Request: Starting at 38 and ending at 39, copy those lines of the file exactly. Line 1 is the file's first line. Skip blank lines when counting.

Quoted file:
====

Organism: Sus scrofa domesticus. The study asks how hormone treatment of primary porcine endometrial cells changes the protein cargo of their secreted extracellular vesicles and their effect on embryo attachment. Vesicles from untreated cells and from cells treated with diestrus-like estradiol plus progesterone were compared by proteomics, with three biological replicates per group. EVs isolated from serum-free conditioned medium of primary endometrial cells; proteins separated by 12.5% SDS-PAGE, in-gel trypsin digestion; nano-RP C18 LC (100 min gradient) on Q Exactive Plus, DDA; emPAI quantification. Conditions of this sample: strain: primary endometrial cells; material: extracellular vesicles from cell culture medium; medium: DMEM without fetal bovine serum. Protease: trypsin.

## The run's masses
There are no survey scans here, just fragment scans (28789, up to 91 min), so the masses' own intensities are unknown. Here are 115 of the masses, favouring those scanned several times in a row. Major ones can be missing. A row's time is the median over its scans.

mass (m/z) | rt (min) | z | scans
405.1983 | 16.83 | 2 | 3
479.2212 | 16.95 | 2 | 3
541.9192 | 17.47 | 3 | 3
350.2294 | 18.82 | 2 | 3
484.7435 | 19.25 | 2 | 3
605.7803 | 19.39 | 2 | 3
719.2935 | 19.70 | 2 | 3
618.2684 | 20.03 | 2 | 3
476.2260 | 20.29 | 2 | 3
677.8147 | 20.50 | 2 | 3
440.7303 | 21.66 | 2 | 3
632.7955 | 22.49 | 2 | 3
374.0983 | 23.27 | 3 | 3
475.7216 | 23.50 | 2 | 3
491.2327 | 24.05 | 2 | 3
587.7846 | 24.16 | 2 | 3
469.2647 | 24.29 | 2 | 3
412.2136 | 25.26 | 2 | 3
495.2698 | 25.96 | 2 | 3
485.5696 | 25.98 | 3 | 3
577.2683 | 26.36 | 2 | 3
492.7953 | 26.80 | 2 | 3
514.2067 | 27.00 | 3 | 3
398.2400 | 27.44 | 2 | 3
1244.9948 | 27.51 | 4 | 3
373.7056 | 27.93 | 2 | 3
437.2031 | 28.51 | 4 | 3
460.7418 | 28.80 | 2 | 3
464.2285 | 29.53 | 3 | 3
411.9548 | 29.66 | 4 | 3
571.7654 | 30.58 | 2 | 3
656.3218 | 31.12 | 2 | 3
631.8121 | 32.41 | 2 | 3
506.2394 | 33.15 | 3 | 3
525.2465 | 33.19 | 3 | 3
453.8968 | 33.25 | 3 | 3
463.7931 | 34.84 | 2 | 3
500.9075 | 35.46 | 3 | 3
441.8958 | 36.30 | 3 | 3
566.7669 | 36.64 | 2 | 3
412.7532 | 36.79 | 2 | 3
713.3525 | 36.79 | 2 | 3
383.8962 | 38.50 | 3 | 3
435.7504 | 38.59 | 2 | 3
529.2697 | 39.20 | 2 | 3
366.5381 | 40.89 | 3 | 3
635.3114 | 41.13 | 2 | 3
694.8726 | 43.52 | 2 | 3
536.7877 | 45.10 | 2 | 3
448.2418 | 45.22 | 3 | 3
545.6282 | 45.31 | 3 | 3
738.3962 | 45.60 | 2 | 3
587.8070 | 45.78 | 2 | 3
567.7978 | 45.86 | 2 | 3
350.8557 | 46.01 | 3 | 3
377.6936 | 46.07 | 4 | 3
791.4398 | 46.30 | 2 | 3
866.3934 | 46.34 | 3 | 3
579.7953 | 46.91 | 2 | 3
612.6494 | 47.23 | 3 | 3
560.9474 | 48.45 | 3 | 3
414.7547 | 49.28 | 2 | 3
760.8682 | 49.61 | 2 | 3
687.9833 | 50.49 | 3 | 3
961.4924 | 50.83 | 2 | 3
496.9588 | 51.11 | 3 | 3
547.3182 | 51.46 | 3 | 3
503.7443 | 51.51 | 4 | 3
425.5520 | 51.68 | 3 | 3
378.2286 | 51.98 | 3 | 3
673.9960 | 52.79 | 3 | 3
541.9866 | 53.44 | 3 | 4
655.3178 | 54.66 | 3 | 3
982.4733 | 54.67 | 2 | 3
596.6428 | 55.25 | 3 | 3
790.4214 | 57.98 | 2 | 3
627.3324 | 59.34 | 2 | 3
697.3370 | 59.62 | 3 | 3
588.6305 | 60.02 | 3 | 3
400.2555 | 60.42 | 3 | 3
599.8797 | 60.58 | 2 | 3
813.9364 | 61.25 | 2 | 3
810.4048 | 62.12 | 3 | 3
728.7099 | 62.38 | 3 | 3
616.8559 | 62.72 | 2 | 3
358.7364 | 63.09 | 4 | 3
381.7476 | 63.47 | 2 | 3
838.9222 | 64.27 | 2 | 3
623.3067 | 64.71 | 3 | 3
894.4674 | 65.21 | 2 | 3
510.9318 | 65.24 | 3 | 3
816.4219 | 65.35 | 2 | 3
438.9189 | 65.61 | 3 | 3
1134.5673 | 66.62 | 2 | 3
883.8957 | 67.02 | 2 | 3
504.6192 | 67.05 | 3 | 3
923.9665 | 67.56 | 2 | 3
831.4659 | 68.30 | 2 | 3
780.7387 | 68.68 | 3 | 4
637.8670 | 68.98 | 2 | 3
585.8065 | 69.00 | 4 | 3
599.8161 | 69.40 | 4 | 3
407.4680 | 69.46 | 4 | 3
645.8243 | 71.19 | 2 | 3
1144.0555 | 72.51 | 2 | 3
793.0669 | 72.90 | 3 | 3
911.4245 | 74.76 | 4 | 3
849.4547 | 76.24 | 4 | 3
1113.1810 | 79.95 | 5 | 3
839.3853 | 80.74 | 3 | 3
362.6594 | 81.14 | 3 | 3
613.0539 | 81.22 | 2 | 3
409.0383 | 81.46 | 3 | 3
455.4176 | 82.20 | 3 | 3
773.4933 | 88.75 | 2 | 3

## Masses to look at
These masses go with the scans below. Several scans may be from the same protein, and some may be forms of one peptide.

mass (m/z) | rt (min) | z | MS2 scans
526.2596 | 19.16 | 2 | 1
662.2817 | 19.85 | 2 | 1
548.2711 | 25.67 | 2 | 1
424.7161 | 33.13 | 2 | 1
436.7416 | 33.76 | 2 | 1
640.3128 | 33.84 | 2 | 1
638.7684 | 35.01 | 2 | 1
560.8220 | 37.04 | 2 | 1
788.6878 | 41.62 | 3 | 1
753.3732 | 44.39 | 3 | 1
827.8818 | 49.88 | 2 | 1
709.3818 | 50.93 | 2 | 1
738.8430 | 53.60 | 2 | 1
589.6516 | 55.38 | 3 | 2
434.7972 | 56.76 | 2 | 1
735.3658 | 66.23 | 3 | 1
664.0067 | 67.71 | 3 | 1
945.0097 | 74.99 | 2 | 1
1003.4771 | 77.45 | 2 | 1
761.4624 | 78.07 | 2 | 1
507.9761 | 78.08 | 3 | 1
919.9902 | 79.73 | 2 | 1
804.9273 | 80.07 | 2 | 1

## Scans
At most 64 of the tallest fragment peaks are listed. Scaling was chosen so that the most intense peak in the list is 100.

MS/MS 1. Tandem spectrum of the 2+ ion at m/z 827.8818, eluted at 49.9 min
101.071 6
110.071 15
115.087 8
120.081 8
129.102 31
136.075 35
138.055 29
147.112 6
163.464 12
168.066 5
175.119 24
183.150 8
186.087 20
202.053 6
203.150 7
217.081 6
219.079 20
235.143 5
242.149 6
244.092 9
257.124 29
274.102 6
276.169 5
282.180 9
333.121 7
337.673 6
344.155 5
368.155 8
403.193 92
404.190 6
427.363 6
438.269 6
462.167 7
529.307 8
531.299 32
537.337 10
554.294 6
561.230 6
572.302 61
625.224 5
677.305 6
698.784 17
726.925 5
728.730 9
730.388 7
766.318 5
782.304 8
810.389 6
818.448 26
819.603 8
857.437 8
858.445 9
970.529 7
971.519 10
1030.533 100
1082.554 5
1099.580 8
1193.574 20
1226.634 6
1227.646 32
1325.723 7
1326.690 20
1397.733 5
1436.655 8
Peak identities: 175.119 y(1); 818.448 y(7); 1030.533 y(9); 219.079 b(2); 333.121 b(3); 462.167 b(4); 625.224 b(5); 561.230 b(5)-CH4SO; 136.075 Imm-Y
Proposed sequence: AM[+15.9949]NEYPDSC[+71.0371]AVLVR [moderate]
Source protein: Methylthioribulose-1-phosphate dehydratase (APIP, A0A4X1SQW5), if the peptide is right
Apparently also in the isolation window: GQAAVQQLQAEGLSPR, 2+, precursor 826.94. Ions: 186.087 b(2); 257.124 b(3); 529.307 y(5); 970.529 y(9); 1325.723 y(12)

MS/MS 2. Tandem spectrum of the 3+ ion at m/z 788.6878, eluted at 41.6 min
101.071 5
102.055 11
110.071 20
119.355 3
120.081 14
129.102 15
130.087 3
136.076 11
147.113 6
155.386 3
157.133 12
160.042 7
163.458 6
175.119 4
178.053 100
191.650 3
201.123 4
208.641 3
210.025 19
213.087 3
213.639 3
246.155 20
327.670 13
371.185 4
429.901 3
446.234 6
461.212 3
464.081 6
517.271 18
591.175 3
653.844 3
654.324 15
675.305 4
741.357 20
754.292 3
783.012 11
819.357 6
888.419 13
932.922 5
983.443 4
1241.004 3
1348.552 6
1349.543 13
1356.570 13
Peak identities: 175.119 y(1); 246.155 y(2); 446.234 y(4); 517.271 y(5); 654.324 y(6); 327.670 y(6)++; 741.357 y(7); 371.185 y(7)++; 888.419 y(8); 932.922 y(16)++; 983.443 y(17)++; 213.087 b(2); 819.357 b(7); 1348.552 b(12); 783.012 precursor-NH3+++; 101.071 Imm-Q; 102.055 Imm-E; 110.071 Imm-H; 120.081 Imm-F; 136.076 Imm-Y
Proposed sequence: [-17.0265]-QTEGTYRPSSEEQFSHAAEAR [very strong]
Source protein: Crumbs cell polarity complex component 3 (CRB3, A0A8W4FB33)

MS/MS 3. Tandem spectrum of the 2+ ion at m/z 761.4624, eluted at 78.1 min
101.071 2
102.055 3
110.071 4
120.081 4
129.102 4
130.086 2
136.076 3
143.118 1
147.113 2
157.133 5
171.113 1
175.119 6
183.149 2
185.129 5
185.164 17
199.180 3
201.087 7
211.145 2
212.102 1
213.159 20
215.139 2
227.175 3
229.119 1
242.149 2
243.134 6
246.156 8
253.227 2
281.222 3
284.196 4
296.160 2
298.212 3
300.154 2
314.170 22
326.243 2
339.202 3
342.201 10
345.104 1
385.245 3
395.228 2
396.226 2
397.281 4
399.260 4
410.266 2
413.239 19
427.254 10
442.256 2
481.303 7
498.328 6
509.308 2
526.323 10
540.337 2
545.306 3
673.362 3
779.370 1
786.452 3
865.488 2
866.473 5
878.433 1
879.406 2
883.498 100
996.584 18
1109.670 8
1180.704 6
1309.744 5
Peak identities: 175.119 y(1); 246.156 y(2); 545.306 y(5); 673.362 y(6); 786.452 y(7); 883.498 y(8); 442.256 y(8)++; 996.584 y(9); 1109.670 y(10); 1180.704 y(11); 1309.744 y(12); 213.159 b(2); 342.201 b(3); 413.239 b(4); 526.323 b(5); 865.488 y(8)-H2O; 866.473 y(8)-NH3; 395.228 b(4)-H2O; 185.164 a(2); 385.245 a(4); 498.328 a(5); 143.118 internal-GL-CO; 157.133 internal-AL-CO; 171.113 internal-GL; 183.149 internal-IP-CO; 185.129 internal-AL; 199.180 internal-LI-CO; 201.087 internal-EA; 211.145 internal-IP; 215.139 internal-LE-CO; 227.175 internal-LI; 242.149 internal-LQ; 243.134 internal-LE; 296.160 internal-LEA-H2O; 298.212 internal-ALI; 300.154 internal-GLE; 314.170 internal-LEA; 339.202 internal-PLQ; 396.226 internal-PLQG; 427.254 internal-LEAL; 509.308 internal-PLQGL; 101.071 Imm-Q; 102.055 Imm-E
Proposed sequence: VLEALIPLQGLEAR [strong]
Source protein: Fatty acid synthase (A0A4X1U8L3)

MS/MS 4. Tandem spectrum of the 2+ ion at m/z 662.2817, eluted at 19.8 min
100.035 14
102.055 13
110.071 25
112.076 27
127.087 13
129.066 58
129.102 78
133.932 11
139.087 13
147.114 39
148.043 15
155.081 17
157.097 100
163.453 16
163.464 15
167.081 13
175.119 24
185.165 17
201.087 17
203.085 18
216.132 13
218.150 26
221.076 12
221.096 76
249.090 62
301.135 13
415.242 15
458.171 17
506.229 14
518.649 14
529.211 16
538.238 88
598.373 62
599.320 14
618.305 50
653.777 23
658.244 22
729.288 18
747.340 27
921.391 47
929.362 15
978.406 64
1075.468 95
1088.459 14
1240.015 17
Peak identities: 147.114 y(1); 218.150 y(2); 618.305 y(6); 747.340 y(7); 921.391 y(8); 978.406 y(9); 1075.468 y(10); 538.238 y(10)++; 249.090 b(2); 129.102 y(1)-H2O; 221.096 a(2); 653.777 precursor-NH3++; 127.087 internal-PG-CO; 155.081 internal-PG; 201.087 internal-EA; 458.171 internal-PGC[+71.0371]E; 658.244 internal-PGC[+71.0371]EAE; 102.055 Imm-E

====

506.2394 | 33.15 | 3 | 3
525.2465 | 33.19 | 3 | 3